Lockdown has restricted our ability to see friends and family in a face to face setting. But this does not mean we need to completely disconnect from our social lives. We are social beings, and we crave meaningful connections. Socialising is important for our general well-being and mental health.
There are other ways we can maintain connection, whether that is weekly facetime calls with the people who mean so much to us and our children. We can have zoom game nights whether that is playing charades, online video games or even bake separate desserts together. Remember, we can also exercise with 1 other person, so if you feel you need a little break, it is okay to go for a brief walk or exercise with a dear friend or family member*. There are ways we can still maintain connection despite the many restrictions we also want to comply with for our health safety and the people we live with. *Keep up to date with current restrictions and legal guidelines.
5. Compassion and Passion
It is important during this time to be compassionate and understanding for ourselves and our children. We may make mistakes along the way, remind yourself it is okay and that you too are still learning. As parents, regularly tell your children that mistakes help us learn. This helps them manage their self-esteem and performance anxiety. You too can say the same to yourself.
Self-compassion can be practised by simply having your favourite snack or special homemade juice with your favourite fruits and vegetables. Self-compassion can be sitting in the backyard for a moment to soak up the sun and feel the grass on your bare feet.
We can practice mindfulness by focusing on 5 things you can see that perhaps you never noticed before, 4 things you can hear, 3 things you can touch, 2 things you can smell and 1 thing you can taste. Self-compassion can be practised by finally getting into the things you are most passionate about, whether that is finally starting your dream business, creating textured paintings or finally making that perfect backyard garden. Why not get your children involved in your passions too, it is a great way to share information about your own interests and to build on your parent-child connection.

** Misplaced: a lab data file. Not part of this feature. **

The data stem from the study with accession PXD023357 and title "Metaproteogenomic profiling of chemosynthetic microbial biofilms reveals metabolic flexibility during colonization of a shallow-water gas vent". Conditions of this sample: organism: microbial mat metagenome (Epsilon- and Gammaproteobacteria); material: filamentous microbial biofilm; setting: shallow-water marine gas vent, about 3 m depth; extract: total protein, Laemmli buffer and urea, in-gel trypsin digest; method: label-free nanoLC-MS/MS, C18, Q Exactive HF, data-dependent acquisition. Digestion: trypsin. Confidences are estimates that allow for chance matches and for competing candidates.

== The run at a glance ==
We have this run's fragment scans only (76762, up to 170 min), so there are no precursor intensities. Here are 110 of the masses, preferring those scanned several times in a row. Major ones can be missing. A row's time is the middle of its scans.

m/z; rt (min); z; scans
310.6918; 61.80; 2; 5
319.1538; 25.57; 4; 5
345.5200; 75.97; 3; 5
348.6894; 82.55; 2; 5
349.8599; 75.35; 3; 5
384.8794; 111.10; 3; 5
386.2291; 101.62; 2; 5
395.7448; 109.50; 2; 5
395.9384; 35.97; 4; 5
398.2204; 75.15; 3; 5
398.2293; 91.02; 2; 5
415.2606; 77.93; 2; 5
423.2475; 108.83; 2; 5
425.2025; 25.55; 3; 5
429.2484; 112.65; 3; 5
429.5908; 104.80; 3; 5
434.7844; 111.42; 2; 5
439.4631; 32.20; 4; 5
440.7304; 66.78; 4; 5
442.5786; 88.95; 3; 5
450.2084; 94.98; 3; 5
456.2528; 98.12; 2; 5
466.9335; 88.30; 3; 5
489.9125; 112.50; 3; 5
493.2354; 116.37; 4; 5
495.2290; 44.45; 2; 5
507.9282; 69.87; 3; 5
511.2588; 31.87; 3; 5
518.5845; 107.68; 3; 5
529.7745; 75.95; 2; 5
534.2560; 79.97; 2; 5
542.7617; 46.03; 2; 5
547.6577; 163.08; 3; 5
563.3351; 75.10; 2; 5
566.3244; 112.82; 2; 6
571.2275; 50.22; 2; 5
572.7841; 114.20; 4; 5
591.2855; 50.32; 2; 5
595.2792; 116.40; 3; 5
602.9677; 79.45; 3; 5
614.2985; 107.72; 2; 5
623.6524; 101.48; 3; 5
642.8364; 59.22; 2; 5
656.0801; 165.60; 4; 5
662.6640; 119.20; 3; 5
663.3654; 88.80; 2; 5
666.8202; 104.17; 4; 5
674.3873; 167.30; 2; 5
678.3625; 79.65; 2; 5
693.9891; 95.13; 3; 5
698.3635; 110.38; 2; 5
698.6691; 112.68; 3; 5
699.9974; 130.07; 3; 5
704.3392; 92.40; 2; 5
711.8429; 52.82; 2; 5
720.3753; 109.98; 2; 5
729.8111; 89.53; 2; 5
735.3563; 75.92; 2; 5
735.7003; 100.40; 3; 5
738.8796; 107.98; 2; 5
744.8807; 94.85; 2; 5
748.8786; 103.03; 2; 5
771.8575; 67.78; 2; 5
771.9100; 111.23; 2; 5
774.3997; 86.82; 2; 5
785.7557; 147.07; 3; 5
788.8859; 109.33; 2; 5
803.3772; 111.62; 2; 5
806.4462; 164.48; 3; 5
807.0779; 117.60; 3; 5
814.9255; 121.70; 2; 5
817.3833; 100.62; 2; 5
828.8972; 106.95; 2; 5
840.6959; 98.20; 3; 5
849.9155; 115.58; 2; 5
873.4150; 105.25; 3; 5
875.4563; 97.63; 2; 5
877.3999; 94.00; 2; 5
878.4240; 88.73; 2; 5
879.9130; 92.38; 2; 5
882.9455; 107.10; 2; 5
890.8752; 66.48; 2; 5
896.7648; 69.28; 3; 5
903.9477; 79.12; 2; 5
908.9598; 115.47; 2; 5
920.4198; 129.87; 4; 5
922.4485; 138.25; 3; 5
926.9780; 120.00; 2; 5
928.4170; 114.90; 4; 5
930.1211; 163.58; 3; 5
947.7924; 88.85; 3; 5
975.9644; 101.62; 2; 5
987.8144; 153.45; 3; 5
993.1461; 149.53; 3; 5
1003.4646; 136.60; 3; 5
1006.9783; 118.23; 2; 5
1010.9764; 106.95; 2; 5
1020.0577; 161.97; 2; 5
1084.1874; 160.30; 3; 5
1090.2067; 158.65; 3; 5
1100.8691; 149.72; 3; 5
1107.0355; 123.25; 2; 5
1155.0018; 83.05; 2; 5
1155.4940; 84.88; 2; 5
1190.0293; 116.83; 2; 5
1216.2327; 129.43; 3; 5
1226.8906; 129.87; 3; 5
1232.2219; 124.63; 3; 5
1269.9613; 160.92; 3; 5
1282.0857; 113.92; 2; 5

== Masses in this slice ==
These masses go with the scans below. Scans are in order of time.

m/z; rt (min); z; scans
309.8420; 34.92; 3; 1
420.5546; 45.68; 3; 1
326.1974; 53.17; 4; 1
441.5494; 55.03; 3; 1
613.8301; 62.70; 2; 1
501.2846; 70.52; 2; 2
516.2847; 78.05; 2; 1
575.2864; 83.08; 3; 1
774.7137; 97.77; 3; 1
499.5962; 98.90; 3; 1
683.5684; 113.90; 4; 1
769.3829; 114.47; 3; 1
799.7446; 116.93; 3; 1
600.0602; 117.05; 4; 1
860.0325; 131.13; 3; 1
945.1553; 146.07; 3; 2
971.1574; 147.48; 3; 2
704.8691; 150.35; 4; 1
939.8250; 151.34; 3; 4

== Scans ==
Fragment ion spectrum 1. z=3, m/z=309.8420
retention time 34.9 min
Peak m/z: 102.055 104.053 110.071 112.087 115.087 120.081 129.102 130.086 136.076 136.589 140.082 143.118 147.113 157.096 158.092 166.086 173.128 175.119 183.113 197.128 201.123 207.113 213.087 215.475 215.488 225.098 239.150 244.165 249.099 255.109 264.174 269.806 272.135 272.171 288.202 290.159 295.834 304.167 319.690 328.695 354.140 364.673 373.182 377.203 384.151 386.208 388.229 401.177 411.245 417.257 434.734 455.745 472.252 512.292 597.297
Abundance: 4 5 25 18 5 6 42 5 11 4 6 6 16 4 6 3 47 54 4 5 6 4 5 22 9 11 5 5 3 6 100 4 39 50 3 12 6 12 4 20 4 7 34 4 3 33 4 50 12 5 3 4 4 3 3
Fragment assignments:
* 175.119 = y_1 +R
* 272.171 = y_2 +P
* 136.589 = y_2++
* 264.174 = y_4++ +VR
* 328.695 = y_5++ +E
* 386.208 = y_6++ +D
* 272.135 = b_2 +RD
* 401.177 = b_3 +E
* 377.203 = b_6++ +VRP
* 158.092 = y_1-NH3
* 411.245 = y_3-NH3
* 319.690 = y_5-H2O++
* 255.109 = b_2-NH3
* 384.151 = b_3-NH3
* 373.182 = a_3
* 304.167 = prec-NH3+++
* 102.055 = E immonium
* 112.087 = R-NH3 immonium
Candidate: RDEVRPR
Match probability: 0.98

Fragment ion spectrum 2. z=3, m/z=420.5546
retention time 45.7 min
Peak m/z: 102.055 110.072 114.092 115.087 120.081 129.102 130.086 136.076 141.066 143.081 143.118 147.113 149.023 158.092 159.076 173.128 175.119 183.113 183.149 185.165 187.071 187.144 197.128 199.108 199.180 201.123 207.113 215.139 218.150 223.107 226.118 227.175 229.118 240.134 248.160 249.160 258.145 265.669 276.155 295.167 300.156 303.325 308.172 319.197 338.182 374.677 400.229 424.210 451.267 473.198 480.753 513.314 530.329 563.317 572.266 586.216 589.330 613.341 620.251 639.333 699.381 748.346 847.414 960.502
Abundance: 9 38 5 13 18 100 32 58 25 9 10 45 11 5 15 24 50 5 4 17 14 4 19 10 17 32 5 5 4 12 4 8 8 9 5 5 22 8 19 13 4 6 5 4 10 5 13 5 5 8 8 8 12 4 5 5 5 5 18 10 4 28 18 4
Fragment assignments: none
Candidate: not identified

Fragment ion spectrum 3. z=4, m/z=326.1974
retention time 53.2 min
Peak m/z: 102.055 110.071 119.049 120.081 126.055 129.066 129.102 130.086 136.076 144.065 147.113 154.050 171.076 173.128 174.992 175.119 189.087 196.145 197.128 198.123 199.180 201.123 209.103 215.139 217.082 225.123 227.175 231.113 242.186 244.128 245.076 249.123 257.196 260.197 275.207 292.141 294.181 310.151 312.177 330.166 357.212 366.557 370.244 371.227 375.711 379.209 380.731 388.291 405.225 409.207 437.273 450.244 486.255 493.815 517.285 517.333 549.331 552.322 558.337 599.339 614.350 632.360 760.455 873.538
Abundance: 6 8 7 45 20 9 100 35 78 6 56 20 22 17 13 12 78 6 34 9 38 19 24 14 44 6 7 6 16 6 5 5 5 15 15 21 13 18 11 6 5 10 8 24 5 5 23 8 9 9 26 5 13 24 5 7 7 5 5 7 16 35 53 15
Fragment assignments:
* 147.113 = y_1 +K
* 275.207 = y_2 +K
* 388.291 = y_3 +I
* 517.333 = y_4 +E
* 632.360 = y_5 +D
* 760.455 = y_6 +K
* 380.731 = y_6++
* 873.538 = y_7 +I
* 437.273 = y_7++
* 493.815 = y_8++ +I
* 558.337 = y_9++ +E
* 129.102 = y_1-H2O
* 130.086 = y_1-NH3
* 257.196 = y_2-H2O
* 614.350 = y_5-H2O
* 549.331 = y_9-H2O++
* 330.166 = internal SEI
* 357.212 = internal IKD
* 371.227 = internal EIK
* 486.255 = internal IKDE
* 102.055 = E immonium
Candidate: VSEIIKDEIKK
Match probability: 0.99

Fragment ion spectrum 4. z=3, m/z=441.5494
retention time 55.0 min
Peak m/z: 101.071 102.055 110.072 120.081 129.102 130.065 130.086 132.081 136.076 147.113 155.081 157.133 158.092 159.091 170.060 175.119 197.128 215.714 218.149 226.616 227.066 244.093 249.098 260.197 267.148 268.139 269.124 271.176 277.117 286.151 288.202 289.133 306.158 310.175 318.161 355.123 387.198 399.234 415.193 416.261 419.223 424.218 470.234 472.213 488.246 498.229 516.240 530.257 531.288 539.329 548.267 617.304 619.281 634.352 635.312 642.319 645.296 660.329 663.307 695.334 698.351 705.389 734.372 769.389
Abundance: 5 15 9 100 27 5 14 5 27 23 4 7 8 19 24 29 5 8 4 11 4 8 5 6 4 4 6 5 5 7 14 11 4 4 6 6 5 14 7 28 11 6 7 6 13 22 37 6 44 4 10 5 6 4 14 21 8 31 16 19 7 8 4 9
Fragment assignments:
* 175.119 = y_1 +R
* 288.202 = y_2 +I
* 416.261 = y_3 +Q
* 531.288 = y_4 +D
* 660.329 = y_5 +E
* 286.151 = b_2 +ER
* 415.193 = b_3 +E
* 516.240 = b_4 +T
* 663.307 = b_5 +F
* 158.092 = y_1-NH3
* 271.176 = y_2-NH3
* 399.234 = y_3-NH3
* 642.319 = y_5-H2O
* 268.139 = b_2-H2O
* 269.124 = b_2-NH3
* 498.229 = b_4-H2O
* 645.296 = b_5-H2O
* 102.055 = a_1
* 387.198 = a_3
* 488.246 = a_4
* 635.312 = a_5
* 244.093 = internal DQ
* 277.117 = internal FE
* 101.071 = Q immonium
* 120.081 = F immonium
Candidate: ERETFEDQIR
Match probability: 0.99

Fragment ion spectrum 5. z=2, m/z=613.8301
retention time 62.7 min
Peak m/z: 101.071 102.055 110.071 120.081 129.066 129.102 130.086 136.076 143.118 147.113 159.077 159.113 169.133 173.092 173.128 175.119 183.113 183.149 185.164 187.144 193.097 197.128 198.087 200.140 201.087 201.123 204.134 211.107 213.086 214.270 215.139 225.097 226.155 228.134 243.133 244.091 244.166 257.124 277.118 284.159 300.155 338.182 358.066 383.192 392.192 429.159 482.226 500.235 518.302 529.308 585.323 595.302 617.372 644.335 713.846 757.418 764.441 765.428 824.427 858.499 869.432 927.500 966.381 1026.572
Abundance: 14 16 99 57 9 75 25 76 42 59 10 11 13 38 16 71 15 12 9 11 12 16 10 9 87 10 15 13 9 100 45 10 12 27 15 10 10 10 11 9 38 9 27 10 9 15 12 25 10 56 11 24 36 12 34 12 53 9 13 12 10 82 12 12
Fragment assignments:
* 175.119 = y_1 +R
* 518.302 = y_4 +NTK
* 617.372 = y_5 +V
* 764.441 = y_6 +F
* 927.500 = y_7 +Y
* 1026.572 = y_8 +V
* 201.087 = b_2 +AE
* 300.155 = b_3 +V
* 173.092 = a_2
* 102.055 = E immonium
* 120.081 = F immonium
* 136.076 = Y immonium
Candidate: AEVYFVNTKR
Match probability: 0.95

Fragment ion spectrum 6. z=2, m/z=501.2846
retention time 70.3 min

6. Uncertainty and Acceptance
There can be a sense of uncertainty around when this will end with lockdown being extended and the constant changing dates. Let’s focus on the things that we can control when we have these thoughts and feelings. We can control our daily routine, our practice of self-compassion, engaging in the tasks we are passionate about, maintaining connection and remaining present. Even when we try our best in implementing all that we can, things still may not be great. You may still have a messy house and the chaos may creep into your home. That is okay and it is completely normal to have our ups and downs.
A helpful way of accepting uncertainty is through the practice of visualisations. We can meditate on the imagination of our dream holiday we are so excited to book when lockdown is over. We can focus on how that may feel emotionally and physically and what we will be doing whether that is sipping piña-coladas by the beach or getting a remedial massage by the best masseuse you have ever encountered. Our imagination can have amazing benefits in changing our mood and physical sensations.
It is time to stop perpetuating the struggle of lockdown and embrace the opportunities it can provide for all of us. Imagine who we can be post-lockdown and finally use this time to prepare for who we want to be. Imagine a world with acceptance, resilience, adaptability and awareness on a social and emotional level. We can do this together, happy lockdown!